Current Awareness in Aging Research (CAAR) Report #52--September 28, 2000

CAAR (Current Awareness in Aging Research) is a weekly email report produced by the Center for Demography of Health and Aging at the University of Wisconsin-Madison that helps researchers keep up to date with the latest developments in the field. For more information, including an archive of back issues and subscription information see:

http://www.ssc.wisc.edu/cdha/caar/caar-index.htm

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I. Data:

1. HRS/AHEAD DATA ALERT: The University of Michigan Institute for Social Research Health and Retirement Study (HRS) / Asset and Health Dynamics Among the Oldest Old (AHEAD) website issued a Revised Data Alert for the AHEAD 1995 public release on Sep. 19, 2000.

http://www.umich.edu/~hrswww/center/alerts/dpub001.html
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2. CELADE: The CENTRO LATINOAMERICANO Y CARIBENO DE DEMOGRAFIA (CELADE) has released "Latin America: Population By Calendar Years and Single Ages 1950-2050," a series of .zip compressed Microsoft Excel Spreadsheets for all of Latin America and also for each of 20 countries. Note that ages are also aggregated by five year groupings and that they are topcoded at 80 +. These Tables are from CELADE _Demographic Bulletin_ #66.

http://www.eclac.org/Celade-Esp/bol66/DE_SitDemBD66.html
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3. IRS: The US Internal Revenue Service has released two tables (Microsoft Excel spreadsheet format) that may be of interest to researchers in aging:

A. Estate Tax Returns Filed in 1998: Gross Estate by Type of Property, Deductions, Taxable Estate, and Tax Credits by the Size of Gross Estate:

http://ftp.fedworld.gov/pub/irs-soi/98es01si.xls

B. Estate Tax Returns File in 1998: Gross Estate, Total Deductions, State Death Tax Credit, and Estate Tax After Credits, by State of Residence:

http://ftp.fedworld.gov/pub/irs-soi/98es02st.xls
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4. ICPSR: The Inter-University Consortium for Political and Social Research has made available the National Center for Health Statistics' National Health Interview Survey 1997. (# 2954).

http://www.icpsr.umich.edu/recadd.html

Note 1: This is a temporary address. ICPSR studies can always be found at:

http://www.icpsr.umich.edu/archive1.html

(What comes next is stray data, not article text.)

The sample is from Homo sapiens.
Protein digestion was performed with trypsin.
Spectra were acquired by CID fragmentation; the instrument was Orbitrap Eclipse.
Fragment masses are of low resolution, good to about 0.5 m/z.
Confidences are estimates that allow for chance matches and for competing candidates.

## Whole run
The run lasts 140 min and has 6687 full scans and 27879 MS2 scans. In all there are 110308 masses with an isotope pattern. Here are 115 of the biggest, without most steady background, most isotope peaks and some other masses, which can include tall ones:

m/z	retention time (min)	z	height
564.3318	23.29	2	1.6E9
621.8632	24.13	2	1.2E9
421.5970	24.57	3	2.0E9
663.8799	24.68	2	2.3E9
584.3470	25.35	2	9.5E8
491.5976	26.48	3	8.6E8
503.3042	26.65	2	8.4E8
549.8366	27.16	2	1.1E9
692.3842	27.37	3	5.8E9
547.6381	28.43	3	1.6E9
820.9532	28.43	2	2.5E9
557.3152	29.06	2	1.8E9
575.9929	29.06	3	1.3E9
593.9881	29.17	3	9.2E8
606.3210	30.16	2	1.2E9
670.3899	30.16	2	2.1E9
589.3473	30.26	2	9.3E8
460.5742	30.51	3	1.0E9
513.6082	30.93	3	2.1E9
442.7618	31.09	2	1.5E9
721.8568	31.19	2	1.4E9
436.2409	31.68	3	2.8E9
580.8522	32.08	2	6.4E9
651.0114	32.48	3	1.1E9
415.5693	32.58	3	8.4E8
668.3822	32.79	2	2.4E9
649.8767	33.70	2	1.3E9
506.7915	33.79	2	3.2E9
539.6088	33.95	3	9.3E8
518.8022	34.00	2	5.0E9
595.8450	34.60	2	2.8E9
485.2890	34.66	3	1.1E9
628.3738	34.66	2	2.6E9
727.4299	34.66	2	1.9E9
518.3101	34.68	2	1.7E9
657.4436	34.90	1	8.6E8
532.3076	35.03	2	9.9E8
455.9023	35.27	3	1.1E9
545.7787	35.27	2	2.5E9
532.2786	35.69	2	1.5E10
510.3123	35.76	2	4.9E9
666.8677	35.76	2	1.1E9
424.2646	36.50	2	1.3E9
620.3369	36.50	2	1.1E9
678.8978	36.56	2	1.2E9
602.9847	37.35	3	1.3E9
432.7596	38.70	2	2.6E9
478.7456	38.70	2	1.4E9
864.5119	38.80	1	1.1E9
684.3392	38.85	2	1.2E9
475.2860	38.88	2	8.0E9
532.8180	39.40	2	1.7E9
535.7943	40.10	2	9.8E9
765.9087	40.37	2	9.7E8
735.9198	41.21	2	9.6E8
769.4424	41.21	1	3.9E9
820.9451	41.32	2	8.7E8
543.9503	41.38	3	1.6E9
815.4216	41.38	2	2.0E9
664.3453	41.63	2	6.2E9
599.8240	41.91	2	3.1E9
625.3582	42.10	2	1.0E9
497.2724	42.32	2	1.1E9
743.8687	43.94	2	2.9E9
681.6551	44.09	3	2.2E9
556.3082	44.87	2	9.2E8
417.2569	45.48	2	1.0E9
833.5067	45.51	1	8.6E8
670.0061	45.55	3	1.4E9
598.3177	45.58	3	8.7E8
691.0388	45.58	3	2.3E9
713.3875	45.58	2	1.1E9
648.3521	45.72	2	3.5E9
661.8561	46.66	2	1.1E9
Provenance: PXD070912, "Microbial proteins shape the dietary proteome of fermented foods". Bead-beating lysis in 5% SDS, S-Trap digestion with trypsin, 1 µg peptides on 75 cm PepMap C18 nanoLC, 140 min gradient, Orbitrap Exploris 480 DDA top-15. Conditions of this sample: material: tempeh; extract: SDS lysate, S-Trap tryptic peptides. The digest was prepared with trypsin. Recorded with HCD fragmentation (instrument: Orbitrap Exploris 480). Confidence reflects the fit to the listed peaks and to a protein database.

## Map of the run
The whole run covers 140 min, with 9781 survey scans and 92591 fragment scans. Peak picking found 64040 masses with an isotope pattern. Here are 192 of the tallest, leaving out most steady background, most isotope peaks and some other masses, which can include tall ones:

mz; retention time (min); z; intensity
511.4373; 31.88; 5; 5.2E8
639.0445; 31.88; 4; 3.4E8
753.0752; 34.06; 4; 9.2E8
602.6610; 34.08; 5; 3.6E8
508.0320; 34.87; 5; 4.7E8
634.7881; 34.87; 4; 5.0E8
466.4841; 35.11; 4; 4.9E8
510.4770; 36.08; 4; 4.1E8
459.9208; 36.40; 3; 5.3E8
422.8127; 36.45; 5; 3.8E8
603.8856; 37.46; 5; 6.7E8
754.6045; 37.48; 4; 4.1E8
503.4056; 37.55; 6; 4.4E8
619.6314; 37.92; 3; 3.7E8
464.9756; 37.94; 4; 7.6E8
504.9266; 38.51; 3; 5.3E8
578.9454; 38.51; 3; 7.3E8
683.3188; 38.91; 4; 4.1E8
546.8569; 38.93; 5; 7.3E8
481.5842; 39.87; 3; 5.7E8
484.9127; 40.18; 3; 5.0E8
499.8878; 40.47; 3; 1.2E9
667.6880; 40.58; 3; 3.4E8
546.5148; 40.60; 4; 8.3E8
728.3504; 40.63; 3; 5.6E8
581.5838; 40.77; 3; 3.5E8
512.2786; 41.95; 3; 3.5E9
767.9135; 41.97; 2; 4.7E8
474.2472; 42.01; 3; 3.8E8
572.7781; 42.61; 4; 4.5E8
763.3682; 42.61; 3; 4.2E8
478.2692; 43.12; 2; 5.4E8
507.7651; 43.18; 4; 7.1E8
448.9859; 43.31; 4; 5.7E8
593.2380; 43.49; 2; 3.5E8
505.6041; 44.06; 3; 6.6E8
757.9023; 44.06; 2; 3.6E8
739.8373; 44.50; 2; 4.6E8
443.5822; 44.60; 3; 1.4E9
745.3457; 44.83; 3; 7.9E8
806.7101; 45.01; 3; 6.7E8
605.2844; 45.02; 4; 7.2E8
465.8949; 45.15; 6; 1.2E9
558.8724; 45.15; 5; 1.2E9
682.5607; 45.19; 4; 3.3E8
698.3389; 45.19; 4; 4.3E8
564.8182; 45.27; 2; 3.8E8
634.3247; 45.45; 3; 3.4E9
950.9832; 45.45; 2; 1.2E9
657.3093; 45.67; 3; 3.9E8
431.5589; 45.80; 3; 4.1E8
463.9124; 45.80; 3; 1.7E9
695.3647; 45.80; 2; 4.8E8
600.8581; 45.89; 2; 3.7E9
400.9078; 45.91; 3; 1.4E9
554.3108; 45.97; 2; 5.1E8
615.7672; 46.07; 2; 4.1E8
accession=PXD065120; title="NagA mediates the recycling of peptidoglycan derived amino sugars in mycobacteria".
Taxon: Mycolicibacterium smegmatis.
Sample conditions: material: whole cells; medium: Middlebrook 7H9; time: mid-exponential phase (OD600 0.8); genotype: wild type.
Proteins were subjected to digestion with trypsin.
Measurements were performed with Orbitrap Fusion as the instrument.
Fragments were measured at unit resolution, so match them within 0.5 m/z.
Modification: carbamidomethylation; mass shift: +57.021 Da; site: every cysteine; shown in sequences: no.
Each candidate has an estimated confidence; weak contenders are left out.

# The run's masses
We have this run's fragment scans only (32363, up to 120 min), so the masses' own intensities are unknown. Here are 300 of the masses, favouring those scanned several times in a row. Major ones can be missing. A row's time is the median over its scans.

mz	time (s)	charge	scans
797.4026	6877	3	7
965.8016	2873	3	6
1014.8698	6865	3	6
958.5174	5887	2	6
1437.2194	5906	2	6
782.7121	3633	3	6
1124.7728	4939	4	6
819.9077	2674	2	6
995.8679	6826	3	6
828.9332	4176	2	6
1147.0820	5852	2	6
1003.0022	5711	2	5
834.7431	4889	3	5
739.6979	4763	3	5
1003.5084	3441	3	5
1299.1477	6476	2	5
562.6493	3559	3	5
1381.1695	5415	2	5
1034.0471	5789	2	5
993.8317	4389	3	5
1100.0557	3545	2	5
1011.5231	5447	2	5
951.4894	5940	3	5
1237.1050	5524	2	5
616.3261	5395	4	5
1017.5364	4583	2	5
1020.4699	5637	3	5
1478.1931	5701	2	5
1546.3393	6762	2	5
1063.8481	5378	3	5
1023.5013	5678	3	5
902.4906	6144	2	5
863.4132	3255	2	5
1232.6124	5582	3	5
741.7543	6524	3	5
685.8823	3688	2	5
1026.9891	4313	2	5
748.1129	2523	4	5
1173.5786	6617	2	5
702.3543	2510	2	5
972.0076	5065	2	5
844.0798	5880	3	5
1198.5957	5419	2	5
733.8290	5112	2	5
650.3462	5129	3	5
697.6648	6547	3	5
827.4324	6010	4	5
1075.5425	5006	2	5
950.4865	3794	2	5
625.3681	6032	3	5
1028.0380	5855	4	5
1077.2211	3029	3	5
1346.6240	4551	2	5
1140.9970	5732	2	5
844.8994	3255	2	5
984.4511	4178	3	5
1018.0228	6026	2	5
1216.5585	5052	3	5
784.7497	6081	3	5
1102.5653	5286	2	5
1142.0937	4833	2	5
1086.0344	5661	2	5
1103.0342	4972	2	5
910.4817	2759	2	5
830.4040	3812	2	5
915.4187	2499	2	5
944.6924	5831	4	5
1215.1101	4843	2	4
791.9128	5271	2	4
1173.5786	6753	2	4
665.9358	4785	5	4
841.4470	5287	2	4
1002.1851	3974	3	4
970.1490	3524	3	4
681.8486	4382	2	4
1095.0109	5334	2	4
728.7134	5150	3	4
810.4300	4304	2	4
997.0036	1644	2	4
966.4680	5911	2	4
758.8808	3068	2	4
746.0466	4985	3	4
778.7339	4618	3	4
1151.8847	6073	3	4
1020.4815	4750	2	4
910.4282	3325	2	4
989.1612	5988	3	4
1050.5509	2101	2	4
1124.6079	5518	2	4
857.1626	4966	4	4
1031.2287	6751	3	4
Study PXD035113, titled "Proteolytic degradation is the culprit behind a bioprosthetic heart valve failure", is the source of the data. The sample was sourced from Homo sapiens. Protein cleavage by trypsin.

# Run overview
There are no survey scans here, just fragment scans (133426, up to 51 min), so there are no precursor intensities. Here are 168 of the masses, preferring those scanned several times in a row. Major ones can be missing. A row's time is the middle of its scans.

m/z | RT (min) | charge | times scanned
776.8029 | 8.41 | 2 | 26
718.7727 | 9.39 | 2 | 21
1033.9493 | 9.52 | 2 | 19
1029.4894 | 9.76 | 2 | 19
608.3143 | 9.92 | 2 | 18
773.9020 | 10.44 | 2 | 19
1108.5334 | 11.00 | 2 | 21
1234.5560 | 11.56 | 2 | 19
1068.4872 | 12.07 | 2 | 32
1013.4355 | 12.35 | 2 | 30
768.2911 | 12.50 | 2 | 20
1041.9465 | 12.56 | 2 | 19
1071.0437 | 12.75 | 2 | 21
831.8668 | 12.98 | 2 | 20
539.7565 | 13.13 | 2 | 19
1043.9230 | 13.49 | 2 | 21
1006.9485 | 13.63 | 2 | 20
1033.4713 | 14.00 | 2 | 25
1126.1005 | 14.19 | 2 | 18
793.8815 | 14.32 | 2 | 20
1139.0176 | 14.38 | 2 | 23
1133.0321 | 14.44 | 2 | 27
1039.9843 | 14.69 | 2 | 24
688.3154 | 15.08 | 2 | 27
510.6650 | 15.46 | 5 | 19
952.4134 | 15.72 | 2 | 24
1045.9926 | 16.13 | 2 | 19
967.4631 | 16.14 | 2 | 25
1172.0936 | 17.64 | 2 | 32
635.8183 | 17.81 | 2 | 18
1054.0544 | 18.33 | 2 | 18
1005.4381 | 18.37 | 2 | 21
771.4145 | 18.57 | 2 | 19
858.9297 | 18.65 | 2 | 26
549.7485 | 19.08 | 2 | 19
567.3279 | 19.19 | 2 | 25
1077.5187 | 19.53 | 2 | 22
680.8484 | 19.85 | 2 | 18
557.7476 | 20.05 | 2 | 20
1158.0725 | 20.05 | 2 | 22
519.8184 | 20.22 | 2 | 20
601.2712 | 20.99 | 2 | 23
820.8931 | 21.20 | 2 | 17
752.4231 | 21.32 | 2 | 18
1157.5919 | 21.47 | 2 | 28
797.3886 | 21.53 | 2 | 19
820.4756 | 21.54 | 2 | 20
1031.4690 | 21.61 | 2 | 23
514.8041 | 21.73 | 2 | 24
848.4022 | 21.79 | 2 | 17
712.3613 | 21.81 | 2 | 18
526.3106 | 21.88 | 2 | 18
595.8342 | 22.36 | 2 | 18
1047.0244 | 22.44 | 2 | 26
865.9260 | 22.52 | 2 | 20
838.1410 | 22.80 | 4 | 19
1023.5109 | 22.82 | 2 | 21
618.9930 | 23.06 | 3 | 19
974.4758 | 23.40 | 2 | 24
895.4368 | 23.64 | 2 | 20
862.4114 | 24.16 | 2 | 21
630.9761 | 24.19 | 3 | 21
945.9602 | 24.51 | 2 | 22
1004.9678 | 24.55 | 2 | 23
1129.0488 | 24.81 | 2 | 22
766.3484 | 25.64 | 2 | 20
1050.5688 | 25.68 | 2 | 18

Search on Study Number.

Note 2: This study is freely available to the public (after agreeing to a NCHS non-disclosure statement).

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II. Reports and articles:

5. NASI REPORT: The US National Academy of Social Insurance, a "private, non-profit, non-partisan resource center made up of the nation's leading experts on social insurance" has released "Financing Medicare's Future," (Final Report of the Study Panel on Medicare's Long Term Financing, National Academy of Social Insurance, September 2000, HTML format).

Executive Summary Extract:

Despite enormous popularity, Medicare will require changes in its financing if the program is to continue to protect beneficiaries from the costs of illness. The need for new revenues is the result of rising health care costs, the impending retirement of the Baby Boom generation, and increasing longevity of the American population. In addition to changes to shore up Medicare's finances, policy makers are also considering whether to change the program's benefits or to restructure it in order to improve efficiency, to reflect changes in the delivery of health care, and/or to better meet beneficiaries' health care needs. Such proposals will affect how much money the program will require. This report describes options for financing Medicare beneficiaries' health care under several likely approaches for changing its structure and benefits. It is the final report of a nonpartisan study panel convened by the National Academy of Social Insurance. The 12 members of this NASI study panel represent a broad diversity of philosophical perspectives, disciplinary training, and professional experience.

Press Release:

http://www.nasi.org/Medicare/Reports/Financing%20Report/pressrel.htm

Report:

http://www.nasi.org/Medicare/Reports/Financing%20Report/front.htm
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6. GAO REPORTS:

A. "Medicare Home Health Care: Prospective Payment System Could Reverse Recent Declines in Spending" (US General Accounting Office GAO/HEHS-00-176, September 2000, .pdf format, 46p.).

http://www.gao.gov/new.items/he00176.pdf

B. "Medicare: HCFA Could Do More to Identify and Collect Overpayments" (US General Accounting Office GAO/HEHS/AIMD-00-304, September 2000, .pdf format, 48p.).

http://www.gao.gov/new.items/h100304.pdf

Note: GAO Internet addresses are valid for only a limited period of time. After that time, documents can be found by searching the Government Printing Office:

http://www.access.gpo.gov/su_docs/aces/aces160.shtml

Search on report number or title.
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7. BLS ISSUES IN LABOR STATISTICS: Note: Issues in Labor Statistics are short .pdf format "background papers on current topics." "Spending Patterns By Age" (Summary 00-16, August 2000, 2p.).

http://www.bls.gov/opub/ils/pdf/opbils41.pdf